Three more books follow the previously described 'Frontier History Revisited'
‘The Right to Live - Frontier Politics and Political Dissent - 1878-1887 ’ (some 400 pages illustrated), is scheduled for publication sometimes during 2014. The subject is the public and parliamentary debates on Queensland’s Frontier policy in 1880 and how the outcome of this debate seriously impacted on the New Guinea annexation crisis in 1883, leading to a crisis between this colony and British Imperial Government, and the ‘Intercolonial Convention’ in December 1883, the first step towards a Federal Australia.
‘Frontier Politics and Political Dissent - 1878-1887 - a Repressed Political Controversy’ describes the background and outcome of 'The Way We Civilise', a large-scale newspaper-campaign launched in May 1880 by The Queenslander and backed by The Brisbane Courier, which was then under the managing editorship of Gresley Lukin. A series of editorials and articles authored by Carl Feilberg, the then de-facto editor of The Queenslander, argued that there was an urgent need for radical reforms to Queensland's Native Police system and general frontier policy. This move triggered a large scale debate amongst the readers of The Queenslanderwith a great number of letters from prominent settlers as well as letters,editorials and other comments in the provincial press. This was then followed by various similar contributions in the leading journals in Sydney, Melbourne, Hobart, Perth and Adelaide. Ultimately, the former Premier John Douglas tabled The Queenslander's wish for changes in the Queensland parliament in the form of a private member's move for a Royal Commission, triggering a comprehensive and revealing debate amongst Queensland's parliamentarians.
A section of a famous Carl Feilberg editorial which appeared in May 1880 in 'The Brisbane Courier' and its weekly 'The Queenslander'. These were the opening lines in the mentioned newspaper campaign the largestof its kind ever perpetrated by any Australian newspaper.
Gresley Lukin and the staff of the Brisbane Courier and Queenslander in front of the Courier Office on the corner of Charlotte and George Street in Brisbane about June or July 1879. Lukin, part proprietor and managing editor, is almost certainly the elegant white dressed gentleman with the light grey top hat to the left. The man at the door with the white had and beard is almost beyond question William O'Carroll, the de-facto editor of the Courier at the time. The gentleman with the umbrella is likely Carl Feilberg, the editor of the Queenslander. (courtesy of Qld. State Library: No 7871-0001)
The Queenslander was the weekly edition of Queensland's leading journal, The Brisbane Courier. Above is the front page as it appeared on 15 February 1879.
A third book - 'The Foundation of a Frontier Policy - From Northern New South Wales to Queensland' is scheduled for publication later next year. This book is dealing with the manner in which the frontier indigenous policy of Northern New South Wales emerged, its key ideological and political components, and how this policy was then adopted and implemented by the new colony of Queensland in 1860-1861. A number of events is described and a series of political dissenters and their opponents are portrayed. Amongst the former, people such as the Tory, William Henry Walsh, and the Newspaper editor, printer and liberal-oriented politician, Theophilus Parsons Pugh.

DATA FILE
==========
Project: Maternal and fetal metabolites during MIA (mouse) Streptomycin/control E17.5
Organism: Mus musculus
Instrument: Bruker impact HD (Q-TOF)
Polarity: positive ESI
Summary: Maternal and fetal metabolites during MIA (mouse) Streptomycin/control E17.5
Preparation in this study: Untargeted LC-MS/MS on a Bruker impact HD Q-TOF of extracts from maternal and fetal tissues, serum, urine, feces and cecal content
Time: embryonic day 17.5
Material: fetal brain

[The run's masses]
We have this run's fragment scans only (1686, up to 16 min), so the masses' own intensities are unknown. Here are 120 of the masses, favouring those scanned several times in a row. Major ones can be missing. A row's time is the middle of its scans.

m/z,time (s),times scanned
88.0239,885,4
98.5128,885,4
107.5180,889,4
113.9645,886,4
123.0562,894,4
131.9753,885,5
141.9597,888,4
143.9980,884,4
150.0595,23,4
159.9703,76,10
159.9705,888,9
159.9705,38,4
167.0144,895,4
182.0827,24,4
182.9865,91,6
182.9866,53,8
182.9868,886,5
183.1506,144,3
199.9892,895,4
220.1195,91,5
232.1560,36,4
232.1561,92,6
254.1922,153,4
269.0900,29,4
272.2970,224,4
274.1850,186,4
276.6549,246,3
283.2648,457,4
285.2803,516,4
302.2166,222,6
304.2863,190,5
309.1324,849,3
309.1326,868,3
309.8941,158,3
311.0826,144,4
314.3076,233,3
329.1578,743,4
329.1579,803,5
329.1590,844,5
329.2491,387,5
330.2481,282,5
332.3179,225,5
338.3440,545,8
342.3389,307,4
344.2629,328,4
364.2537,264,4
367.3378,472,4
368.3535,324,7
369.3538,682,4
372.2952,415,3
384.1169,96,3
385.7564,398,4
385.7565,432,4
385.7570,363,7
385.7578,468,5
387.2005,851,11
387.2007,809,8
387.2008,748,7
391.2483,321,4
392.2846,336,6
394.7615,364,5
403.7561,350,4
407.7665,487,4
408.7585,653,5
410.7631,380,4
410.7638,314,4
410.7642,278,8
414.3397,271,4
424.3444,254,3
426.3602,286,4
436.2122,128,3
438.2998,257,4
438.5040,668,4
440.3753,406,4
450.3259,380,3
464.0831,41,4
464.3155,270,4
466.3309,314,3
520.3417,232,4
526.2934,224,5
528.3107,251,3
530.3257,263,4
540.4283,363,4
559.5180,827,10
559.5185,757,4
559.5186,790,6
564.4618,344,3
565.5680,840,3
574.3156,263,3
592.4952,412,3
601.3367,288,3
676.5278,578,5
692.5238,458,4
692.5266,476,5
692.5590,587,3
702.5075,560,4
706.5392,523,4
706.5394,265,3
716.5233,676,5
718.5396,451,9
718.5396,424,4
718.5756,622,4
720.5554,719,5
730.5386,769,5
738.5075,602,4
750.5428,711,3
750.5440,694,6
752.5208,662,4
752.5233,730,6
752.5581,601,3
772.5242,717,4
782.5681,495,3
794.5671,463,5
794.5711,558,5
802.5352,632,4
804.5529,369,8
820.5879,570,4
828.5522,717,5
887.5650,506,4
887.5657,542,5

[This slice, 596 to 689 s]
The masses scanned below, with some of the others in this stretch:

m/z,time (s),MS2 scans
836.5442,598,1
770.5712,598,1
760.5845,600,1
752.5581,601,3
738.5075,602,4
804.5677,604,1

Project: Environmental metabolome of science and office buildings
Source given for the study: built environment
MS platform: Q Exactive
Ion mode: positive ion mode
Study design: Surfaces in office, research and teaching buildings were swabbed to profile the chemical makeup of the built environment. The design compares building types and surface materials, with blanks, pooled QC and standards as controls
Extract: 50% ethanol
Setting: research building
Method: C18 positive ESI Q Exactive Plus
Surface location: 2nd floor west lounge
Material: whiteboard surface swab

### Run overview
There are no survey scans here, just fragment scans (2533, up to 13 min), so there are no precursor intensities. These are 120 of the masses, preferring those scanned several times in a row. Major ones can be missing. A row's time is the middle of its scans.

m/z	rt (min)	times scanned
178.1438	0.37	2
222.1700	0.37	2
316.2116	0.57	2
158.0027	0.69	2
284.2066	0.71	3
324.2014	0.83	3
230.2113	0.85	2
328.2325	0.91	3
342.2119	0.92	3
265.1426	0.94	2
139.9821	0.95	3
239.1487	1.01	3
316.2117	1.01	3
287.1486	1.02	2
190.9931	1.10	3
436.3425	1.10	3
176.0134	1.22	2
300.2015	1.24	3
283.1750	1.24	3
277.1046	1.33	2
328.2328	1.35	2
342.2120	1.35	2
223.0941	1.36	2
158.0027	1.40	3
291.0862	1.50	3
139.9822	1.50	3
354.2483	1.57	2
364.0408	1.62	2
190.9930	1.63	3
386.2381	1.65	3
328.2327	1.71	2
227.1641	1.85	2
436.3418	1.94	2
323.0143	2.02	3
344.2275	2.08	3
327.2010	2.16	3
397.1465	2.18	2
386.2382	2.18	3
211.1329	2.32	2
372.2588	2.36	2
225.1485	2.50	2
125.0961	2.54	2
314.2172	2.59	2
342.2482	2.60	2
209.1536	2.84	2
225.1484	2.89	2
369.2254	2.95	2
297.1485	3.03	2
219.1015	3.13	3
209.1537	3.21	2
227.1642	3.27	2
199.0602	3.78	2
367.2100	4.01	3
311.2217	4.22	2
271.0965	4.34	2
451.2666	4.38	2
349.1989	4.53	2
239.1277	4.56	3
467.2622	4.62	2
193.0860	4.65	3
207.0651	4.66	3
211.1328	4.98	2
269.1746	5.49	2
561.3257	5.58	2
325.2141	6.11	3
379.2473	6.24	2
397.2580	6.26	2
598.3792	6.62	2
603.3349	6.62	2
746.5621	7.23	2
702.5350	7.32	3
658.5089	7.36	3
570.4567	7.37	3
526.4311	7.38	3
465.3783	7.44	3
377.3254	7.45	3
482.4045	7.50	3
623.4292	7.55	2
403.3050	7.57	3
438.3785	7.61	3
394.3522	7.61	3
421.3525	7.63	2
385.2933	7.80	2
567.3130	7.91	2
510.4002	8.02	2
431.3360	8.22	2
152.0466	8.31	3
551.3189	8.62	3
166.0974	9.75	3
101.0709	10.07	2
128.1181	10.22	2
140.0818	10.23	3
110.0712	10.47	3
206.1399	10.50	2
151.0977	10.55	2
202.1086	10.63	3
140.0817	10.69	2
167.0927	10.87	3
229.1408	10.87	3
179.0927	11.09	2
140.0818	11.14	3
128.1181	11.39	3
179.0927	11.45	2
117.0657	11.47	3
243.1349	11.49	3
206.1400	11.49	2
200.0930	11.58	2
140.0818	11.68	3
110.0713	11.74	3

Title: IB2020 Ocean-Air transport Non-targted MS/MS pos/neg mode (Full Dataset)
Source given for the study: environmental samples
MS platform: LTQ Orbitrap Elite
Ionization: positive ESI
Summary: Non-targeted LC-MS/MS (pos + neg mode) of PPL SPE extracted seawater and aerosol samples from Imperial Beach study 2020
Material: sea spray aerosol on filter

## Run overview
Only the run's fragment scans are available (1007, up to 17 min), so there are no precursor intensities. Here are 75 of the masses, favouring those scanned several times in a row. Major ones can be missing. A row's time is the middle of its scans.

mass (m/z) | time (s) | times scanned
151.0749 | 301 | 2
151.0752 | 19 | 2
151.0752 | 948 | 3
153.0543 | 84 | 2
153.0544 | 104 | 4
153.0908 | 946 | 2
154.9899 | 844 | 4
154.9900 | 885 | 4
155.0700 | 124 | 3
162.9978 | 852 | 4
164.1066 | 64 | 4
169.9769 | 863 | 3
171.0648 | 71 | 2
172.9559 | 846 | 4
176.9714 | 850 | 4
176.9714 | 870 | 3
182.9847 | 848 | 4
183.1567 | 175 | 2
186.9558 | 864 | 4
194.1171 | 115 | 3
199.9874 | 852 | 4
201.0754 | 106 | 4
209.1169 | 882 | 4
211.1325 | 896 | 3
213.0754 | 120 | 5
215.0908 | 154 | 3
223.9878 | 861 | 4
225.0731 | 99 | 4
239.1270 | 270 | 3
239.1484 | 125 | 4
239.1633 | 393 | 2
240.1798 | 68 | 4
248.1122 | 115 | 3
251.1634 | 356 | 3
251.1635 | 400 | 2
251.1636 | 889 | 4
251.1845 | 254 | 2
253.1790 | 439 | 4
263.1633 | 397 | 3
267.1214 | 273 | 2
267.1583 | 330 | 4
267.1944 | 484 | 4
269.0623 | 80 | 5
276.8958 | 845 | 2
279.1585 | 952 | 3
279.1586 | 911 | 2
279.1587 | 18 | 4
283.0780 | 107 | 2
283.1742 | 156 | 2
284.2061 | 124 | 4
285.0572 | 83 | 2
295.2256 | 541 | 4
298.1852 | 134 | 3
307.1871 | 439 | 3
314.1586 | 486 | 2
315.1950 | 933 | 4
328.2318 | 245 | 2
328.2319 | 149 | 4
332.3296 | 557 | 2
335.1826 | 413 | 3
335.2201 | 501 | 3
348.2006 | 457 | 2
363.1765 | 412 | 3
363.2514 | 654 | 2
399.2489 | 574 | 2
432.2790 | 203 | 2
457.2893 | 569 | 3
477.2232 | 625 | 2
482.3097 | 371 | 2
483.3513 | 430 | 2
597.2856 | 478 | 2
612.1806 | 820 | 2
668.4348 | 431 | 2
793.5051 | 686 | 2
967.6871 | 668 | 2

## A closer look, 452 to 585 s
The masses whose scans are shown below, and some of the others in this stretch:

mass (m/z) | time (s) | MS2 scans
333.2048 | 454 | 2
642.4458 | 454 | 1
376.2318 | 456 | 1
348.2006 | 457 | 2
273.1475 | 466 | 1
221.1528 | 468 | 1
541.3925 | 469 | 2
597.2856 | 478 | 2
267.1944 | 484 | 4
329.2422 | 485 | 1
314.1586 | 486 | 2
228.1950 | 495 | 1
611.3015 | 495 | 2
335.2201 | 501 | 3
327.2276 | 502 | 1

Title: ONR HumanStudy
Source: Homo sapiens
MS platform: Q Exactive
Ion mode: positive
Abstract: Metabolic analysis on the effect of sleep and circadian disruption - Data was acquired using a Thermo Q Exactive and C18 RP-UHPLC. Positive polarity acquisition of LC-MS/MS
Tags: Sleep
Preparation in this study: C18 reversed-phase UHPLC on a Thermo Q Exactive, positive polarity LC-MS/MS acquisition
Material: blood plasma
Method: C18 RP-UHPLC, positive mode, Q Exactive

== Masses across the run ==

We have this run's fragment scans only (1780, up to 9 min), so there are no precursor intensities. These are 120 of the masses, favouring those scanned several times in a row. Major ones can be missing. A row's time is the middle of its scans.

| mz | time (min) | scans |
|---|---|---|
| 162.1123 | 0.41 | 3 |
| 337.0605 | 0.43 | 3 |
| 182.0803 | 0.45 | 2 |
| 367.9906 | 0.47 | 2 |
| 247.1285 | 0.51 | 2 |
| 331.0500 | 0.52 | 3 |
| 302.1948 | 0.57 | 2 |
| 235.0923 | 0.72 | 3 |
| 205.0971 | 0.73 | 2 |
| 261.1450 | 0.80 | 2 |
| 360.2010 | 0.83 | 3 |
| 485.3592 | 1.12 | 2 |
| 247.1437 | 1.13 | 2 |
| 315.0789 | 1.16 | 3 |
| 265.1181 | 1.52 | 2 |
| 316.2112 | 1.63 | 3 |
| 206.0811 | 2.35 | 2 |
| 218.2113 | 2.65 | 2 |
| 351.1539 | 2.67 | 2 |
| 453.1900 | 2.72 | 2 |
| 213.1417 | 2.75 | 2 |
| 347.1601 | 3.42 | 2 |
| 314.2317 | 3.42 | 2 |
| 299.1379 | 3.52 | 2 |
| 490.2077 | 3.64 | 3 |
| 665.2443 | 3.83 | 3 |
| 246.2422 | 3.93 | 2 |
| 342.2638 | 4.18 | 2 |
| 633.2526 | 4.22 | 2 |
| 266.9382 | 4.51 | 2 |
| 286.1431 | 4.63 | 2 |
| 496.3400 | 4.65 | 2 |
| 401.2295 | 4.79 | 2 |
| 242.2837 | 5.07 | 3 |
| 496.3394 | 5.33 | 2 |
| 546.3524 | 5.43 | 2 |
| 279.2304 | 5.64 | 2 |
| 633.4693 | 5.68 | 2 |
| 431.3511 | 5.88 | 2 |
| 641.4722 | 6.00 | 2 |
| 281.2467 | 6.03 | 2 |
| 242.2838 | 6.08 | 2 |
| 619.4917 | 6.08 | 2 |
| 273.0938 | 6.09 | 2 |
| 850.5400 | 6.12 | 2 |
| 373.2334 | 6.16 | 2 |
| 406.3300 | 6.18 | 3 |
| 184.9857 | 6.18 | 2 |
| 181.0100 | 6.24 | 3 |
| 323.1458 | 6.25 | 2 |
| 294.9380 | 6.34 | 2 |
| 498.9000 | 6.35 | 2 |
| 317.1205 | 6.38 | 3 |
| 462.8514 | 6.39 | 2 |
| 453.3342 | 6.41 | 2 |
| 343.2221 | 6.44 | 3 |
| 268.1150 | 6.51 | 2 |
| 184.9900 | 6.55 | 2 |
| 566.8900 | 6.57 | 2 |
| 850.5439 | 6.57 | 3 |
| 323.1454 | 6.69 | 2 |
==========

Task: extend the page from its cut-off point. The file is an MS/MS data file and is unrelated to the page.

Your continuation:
Native Police trooper mounted on his horse
A fourth book 'Struggling for a Change of Policy - the Troubled Conscience of an Australian Journalist' is a biography dealing primarily with the background, life and experiences of the Australian political commentator and newspaper editor Carl Feilberg (pictured above). He was the author of the pamphlet and newspaper campaign known as 'The Way We Civilise', and arguably the most outstanding voice of humanitarian dissent in the history of Colonial Queensland.
Carl Adolph Feilberg editor of the Queensland Patriotfrom March 1878 to December 1879. The de facto editor of the Queenslander from January 1879 to December 1880. Sub-editor on the Melbourne Argus from June 1882 to July 1883. Editor-in-chief of the Brisbane Courier and its weekly Queenslander from Sebtember 1883 to October 1887. He was arguably the most persistent human rights advocate and pioneer of compassion in the history of colonialQueensland. (courtesy of J.W. Clarkson).
This drawing from the 'Queensland Figaro' in August 1887 perfectly illustrate the destruction of Aboriginal Society as Carl Feilberg described this in numerous articles and sketches and right from his time in Maryborough and as editor-proprietor of the Wide Bay and Burnett News from 1870 to 1875 and later as editor, journalist and political commentator on a number of journals, amongst others in Maryborough, Cooktown, Brisbane and Melbourne.
Main street in Cooktown about 1875. Carl Feilberg's time as editor of the 'Cooktown Courier' from 1876 to 1877, his visits to the mining frontier and general up-front experience of the frontier warfare in the Cook district caused him to rethink and later launch two newspaper-campaigns for a change of Queensland's frontier indigenous policy, first as editor of the liberal Brisbane journal the 'Queensland Patriot' in 1878 and later as editor of 'The Queenslander' in 1880. 'Struggling for a Change of Policy' gives an in-depth account of the life and personal experiences of this man.